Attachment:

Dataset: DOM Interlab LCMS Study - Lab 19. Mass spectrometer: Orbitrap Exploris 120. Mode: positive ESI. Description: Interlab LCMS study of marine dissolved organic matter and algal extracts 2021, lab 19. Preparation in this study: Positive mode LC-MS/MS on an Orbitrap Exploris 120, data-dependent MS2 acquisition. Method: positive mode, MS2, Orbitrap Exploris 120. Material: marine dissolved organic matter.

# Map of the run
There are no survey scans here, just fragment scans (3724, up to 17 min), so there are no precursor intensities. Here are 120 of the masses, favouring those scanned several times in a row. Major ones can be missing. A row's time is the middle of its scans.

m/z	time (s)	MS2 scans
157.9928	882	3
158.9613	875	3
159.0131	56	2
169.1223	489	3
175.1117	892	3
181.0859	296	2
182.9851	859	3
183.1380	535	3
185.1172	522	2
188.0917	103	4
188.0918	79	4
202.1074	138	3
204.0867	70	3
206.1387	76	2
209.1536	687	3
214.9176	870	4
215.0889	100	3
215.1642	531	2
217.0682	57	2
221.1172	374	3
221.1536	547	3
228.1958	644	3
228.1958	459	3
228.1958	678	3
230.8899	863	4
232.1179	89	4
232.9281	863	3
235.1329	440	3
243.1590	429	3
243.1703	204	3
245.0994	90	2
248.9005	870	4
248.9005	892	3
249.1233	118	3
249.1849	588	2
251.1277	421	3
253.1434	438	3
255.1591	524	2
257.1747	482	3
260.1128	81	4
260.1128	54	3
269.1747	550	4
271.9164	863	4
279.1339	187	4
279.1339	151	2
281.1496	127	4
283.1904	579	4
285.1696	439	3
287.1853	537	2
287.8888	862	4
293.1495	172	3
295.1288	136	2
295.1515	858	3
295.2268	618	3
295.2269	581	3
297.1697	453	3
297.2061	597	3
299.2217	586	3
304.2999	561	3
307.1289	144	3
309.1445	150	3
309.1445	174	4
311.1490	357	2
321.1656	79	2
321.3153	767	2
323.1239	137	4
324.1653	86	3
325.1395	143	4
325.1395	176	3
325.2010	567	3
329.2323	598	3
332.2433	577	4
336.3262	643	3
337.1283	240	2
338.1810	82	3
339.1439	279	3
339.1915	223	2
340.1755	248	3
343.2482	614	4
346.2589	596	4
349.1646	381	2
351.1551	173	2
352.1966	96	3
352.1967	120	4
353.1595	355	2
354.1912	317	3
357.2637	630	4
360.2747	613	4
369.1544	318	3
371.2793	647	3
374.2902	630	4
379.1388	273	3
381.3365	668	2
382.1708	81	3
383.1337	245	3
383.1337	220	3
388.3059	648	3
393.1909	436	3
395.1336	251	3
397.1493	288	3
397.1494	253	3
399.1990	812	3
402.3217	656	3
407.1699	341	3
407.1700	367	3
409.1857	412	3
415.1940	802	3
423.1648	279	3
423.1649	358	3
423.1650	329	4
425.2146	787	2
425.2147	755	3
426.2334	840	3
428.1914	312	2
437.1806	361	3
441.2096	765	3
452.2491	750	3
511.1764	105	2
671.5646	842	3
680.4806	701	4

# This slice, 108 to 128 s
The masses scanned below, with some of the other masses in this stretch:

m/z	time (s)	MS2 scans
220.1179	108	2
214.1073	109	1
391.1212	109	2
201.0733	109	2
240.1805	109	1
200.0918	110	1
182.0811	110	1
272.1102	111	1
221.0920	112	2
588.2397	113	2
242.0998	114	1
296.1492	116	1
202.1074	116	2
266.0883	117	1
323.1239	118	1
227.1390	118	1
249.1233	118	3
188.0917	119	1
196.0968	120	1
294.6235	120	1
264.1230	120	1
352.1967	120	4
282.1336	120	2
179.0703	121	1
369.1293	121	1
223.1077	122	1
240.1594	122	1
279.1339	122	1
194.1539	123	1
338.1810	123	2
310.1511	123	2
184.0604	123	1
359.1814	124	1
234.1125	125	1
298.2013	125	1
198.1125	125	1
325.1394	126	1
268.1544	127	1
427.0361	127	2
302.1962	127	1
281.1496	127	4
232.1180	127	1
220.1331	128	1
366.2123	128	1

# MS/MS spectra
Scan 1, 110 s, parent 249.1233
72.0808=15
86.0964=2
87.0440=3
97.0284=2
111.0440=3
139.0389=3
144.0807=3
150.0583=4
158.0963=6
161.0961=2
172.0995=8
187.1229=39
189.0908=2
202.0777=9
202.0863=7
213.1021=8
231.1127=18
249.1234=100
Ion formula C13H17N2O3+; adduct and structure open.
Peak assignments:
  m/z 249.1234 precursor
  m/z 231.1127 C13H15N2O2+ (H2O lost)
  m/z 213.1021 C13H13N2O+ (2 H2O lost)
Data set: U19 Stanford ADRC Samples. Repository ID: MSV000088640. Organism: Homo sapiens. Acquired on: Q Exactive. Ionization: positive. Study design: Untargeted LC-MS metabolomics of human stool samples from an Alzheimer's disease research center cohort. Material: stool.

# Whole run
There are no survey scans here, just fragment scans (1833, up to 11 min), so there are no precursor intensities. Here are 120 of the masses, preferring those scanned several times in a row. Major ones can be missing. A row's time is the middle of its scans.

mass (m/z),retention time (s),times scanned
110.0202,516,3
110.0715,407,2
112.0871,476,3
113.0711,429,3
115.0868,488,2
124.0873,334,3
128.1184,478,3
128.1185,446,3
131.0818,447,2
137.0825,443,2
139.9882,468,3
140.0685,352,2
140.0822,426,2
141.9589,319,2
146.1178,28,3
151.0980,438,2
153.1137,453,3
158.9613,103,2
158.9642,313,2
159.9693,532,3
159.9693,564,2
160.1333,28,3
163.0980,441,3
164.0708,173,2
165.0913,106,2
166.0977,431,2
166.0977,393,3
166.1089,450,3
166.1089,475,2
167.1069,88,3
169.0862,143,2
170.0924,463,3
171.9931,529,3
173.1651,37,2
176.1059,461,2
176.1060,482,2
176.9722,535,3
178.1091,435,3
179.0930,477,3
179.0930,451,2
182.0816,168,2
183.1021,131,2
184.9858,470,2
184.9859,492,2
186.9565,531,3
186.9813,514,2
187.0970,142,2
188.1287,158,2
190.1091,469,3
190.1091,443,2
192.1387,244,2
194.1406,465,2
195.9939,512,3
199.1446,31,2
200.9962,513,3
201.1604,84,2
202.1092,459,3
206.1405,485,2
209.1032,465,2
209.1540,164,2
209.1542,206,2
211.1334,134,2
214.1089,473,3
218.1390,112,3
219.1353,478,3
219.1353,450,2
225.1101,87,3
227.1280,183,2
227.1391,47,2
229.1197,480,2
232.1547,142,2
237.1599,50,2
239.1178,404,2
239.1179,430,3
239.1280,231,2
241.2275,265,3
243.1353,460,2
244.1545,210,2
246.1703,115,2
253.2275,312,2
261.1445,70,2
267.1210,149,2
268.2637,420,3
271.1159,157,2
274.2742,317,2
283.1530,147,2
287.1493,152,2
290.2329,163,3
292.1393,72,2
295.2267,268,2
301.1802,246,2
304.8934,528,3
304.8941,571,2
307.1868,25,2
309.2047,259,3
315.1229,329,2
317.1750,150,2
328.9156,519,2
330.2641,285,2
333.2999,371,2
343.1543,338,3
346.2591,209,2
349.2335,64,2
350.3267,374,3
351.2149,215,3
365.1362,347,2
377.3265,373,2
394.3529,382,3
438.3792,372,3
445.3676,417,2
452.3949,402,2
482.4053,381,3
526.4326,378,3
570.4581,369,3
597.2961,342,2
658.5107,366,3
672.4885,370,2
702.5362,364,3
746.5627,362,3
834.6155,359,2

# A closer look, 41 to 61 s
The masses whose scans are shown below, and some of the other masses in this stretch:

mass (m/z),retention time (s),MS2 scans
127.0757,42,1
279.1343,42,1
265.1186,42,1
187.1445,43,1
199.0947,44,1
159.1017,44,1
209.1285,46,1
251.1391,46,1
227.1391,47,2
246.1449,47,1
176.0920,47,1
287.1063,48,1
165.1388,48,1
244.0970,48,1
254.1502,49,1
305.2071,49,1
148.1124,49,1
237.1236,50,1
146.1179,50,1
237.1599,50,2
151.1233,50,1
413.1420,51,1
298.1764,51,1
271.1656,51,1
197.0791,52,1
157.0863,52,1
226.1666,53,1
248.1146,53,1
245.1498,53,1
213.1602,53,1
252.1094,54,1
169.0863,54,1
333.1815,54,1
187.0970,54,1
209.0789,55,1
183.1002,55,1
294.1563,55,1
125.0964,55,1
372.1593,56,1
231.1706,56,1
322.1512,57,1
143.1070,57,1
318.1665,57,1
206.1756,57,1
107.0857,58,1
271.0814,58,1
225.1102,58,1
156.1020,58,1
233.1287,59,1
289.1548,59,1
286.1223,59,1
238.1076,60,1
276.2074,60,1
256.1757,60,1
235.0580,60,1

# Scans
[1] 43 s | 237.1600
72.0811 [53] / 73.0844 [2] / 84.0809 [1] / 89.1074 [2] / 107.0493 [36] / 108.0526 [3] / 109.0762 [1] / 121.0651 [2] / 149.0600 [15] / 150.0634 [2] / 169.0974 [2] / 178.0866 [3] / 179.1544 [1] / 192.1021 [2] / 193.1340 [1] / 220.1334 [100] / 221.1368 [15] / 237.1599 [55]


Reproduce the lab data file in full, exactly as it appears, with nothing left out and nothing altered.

Dataset: DOM Interlab LCMS Study - Lab 19. Mass spectrometer: Orbitrap Exploris 120. Mode: positive ESI. Description: Interlab LCMS study of marine dissolved organic matter and algal extracts 2021, lab 19. Preparation in this study: Positive mode LC-MS/MS on an Orbitrap Exploris 120, data-dependent MS2 acquisition. Method: positive mode, MS2, Orbitrap Exploris 120. Material: marine dissolved organic matter.

# Map of the run
There are no survey scans here, just fragment scans (3724, up to 17 min), so there are no precursor intensities. Here are 120 of the masses, favouring those scanned several times in a row. Major ones can be missing. A row's time is the middle of its scans.

m/z	time (s)	MS2 scans
157.9928	882	3
158.9613	875	3
159.0131	56	2
169.1223	489	3
175.1117	892	3
181.0859	296	2
182.9851	859	3
183.1380	535	3
185.1172	522	2
188.0917	103	4
188.0918	79	4
202.1074	138	3
204.0867	70	3
206.1387	76	2
209.1536	687	3
214.9176	870	4
215.0889	100	3
215.1642	531	2
217.0682	57	2
221.1172	374	3
221.1536	547	3
228.1958	644	3
228.1958	459	3
228.1958	678	3
230.8899	863	4
232.1179	89	4
232.9281	863	3
235.1329	440	3
243.1590	429	3
243.1703	204	3
245.0994	90	2
248.9005	870	4
248.9005	892	3
249.1233	118	3
249.1849	588	2
251.1277	421	3
253.1434	438	3
255.1591	524	2
257.1747	482	3
260.1128	81	4
260.1128	54	3
269.1747	550	4
271.9164	863	4
279.1339	187	4
279.1339	151	2
281.1496	127	4
283.1904	579	4
285.1696	439	3
287.1853	537	2
287.8888	862	4
293.1495	172	3
295.1288	136	2
295.1515	858	3
295.2268	618	3
295.2269	581	3
297.1697	453	3
297.2061	597	3
299.2217	586	3
304.2999	561	3
307.1289	144	3
309.1445	150	3
309.1445	174	4
311.1490	357	2
321.1656	79	2
321.3153	767	2
323.1239	137	4
324.1653	86	3
325.1395	143	4
325.1395	176	3
325.2010	567	3
329.2323	598	3
332.2433	577	4
336.3262	643	3
337.1283	240	2
338.1810	82	3
339.1439	279	3
339.1915	223	2
340.1755	248	3
343.2482	614	4
346.2589	596	4
349.1646	381	2
351.1551	173	2
352.1966	96	3
352.1967	120	4
353.1595	355	2
354.1912	317	3
357.2637	630	4
360.2747	613	4
369.1544	318	3
371.2793	647	3
374.2902	630	4
379.1388	273	3
381.3365	668	2
382.1708	81	3
383.1337	245	3
383.1337	220	3
388.3059	648	3
393.1909	436	3
395.1336	251	3
397.1493	288	3
397.1494	253	3
399.1990	812	3
402.3217	656	3
407.1699	341	3
407.1700	367	3
409.1857	412	3
415.1940	802	3
423.1648	279	3
423.1649	358	3
423.1650	329	4
425.2146	787	2
425.2147	755	3
426.2334	840	3
428.1914	312	2
437.1806	361	3
441.2096	765	3
452.2491	750	3
511.1764	105	2
671.5646	842	3
680.4806	701	4

# This slice, 108 to 128 s
The masses scanned below, with some of the other masses in this stretch:

m/z	time (s)	MS2 scans
220.1179	108	2
214.1073	109	1
391.1212	109	2
201.0733	109	2
240.1805	109	1
200.0918	110	1
182.0811	110	1
272.1102	111	1
221.0920	112	2
588.2397	113	2
242.0998	114	1
296.1492	116	1
202.1074	116	2
266.0883	117	1
323.1239	118	1
227.1390	118	1
249.1233	118	3
188.0917	119	1
196.0968	120	1
294.6235	120	1
264.1230	120	1
352.1967	120	4
282.1336	120	2
179.0703	121	1
369.1293	121	1
223.1077	122	1
240.1594	122	1
279.1339	122	1
194.1539	123	1
338.1810	123	2
310.1511	123	2
184.0604	123	1
359.1814	124	1
234.1125	125	1
298.2013	125	1
198.1125	125	1
325.1394	126	1
268.1544	127	1
427.0361	127	2
302.1962	127	1
281.1496	127	4
232.1180	127	1
220.1331	128	1
366.2123	128	1

# MS/MS spectra
Scan 1, 110 s, parent 249.1233
72.0808=15
86.0964=2
87.0440=3
97.0284=2
111.0440=3
139.0389=3
144.0807=3
150.0583=4
158.0963=6
161.0961=2
172.0995=8
187.1229=39
189.0908=2
202.0777=9
202.0863=7
213.1021=8
231.1127=18
249.1234=100
Ion formula C13H17N2O3+; adduct and structure open.
Peak assignments:
  m/z 249.1234 precursor
  m/z 231.1127 C13H15N2O2+ (H2O lost)
  m/z 213.1021 C13H13N2O+ (2 H2O lost)
Data set: U19 Stanford ADRC Samples. Repository ID: MSV000088640. Organism: Homo sapiens. Acquired on: Q Exactive. Ionization: positive. Study design: Untargeted LC-MS metabolomics of human stool samples from an Alzheimer's disease research center cohort. Material: stool.

# Whole run
There are no survey scans here, just fragment scans (1833, up to 11 min), so there are no precursor intensities. Here are 120 of the masses, preferring those scanned several times in a row. Major ones can be missing. A row's time is the middle of its scans.

mass (m/z),retention time (s),times scanned
110.0202,516,3
110.0715,407,2
112.0871,476,3
113.0711,429,3
115.0868,488,2
124.0873,334,3
128.1184,478,3
128.1185,446,3
131.0818,447,2
137.0825,443,2
139.9882,468,3
140.0685,352,2
140.0822,426,2
141.9589,319,2
146.1178,28,3
151.0980,438,2
153.1137,453,3
158.9613,103,2
158.9642,313,2
159.9693,532,3
159.9693,564,2
160.1333,28,3
163.0980,441,3
164.0708,173,2
165.0913,106,2
166.0977,431,2
166.0977,393,3
166.1089,450,3
166.1089,475,2
167.1069,88,3
169.0862,143,2
170.0924,463,3
171.9931,529,3
173.1651,37,2
176.1059,461,2
176.1060,482,2
176.9722,535,3
178.1091,435,3
179.0930,477,3
179.0930,451,2
182.0816,168,2
183.1021,131,2
184.9858,470,2
184.9859,492,2
186.9565,531,3
186.9813,514,2
187.0970,142,2
188.1287,158,2
190.1091,469,3
190.1091,443,2
192.1387,244,2
194.1406,465,2
195.9939,512,3
199.1446,31,2
200.9962,513,3
201.1604,84,2
202.1092,459,3
206.1405,485,2
209.1032,465,2
209.1540,164,2
209.1542,206,2
211.1334,134,2
214.1089,473,3
218.1390,112,3
219.1353,478,3
219.1353,450,2
225.1101,87,3
227.1280,183,2
227.1391,47,2
229.1197,480,2
232.1547,142,2
237.1599,50,2
239.1178,404,2
239.1179,430,3
239.1280,231,2
241.2275,265,3
243.1353,460,2
244.1545,210,2
246.1703,115,2
253.2275,312,2
261.1445,70,2
267.1210,149,2
268.2637,420,3
271.1159,157,2
274.2742,317,2
283.1530,147,2
287.1493,152,2
290.2329,163,3
292.1393,72,2
295.2267,268,2
301.1802,246,2
304.8934,528,3
304.8941,571,2
307.1868,25,2
309.2047,259,3
315.1229,329,2
317.1750,150,2
328.9156,519,2
330.2641,285,2
333.2999,371,2
343.1543,338,3
346.2591,209,2
349.2335,64,2
350.3267,374,3
351.2149,215,3
365.1362,347,2
377.3265,373,2
394.3529,382,3
438.3792,372,3
445.3676,417,2
452.3949,402,2
482.4053,381,3
526.4326,378,3
570.4581,369,3
597.2961,342,2
658.5107,366,3
672.4885,370,2
702.5362,364,3
746.5627,362,3
834.6155,359,2

# A closer look, 41 to 61 s
The masses whose scans are shown below, and some of the other masses in this stretch:

mass (m/z),retention time (s),MS2 scans
127.0757,42,1
279.1343,42,1
265.1186,42,1
187.1445,43,1
199.0947,44,1
159.1017,44,1
209.1285,46,1
251.1391,46,1
227.1391,47,2
246.1449,47,1
176.0920,47,1
287.1063,48,1
165.1388,48,1
244.0970,48,1
254.1502,49,1
305.2071,49,1
148.1124,49,1
237.1236,50,1
146.1179,50,1
237.1599,50,2
151.1233,50,1
413.1420,51,1
298.1764,51,1
271.1656,51,1
197.0791,52,1
157.0863,52,1
226.1666,53,1
248.1146,53,1
245.1498,53,1
213.1602,53,1
252.1094,54,1
169.0863,54,1
333.1815,54,1
187.0970,54,1
209.0789,55,1
183.1002,55,1
294.1563,55,1
125.0964,55,1
372.1593,56,1
231.1706,56,1
322.1512,57,1
143.1070,57,1
318.1665,57,1
206.1756,57,1
107.0857,58,1
271.0814,58,1
225.1102,58,1
156.1020,58,1
233.1287,59,1
289.1548,59,1
286.1223,59,1
238.1076,60,1
276.2074,60,1
256.1757,60,1
235.0580,60,1

# Scans
[1] 43 s | 237.1600
72.0811 [53] / 73.0844 [2] / 84.0809 [1] / 89.1074 [2] / 107.0493 [36] / 108.0526 [3] / 109.0762 [1] / 121.0651 [2] / 149.0600 [15] / 150.0634 [2] / 169.0974 [2] / 178.0866 [3] / 179.1544 [1] / 192.1021 [2] / 193.1340 [1] / 220.1334 [100] / 221.1368 [15] / 237.1599 [55]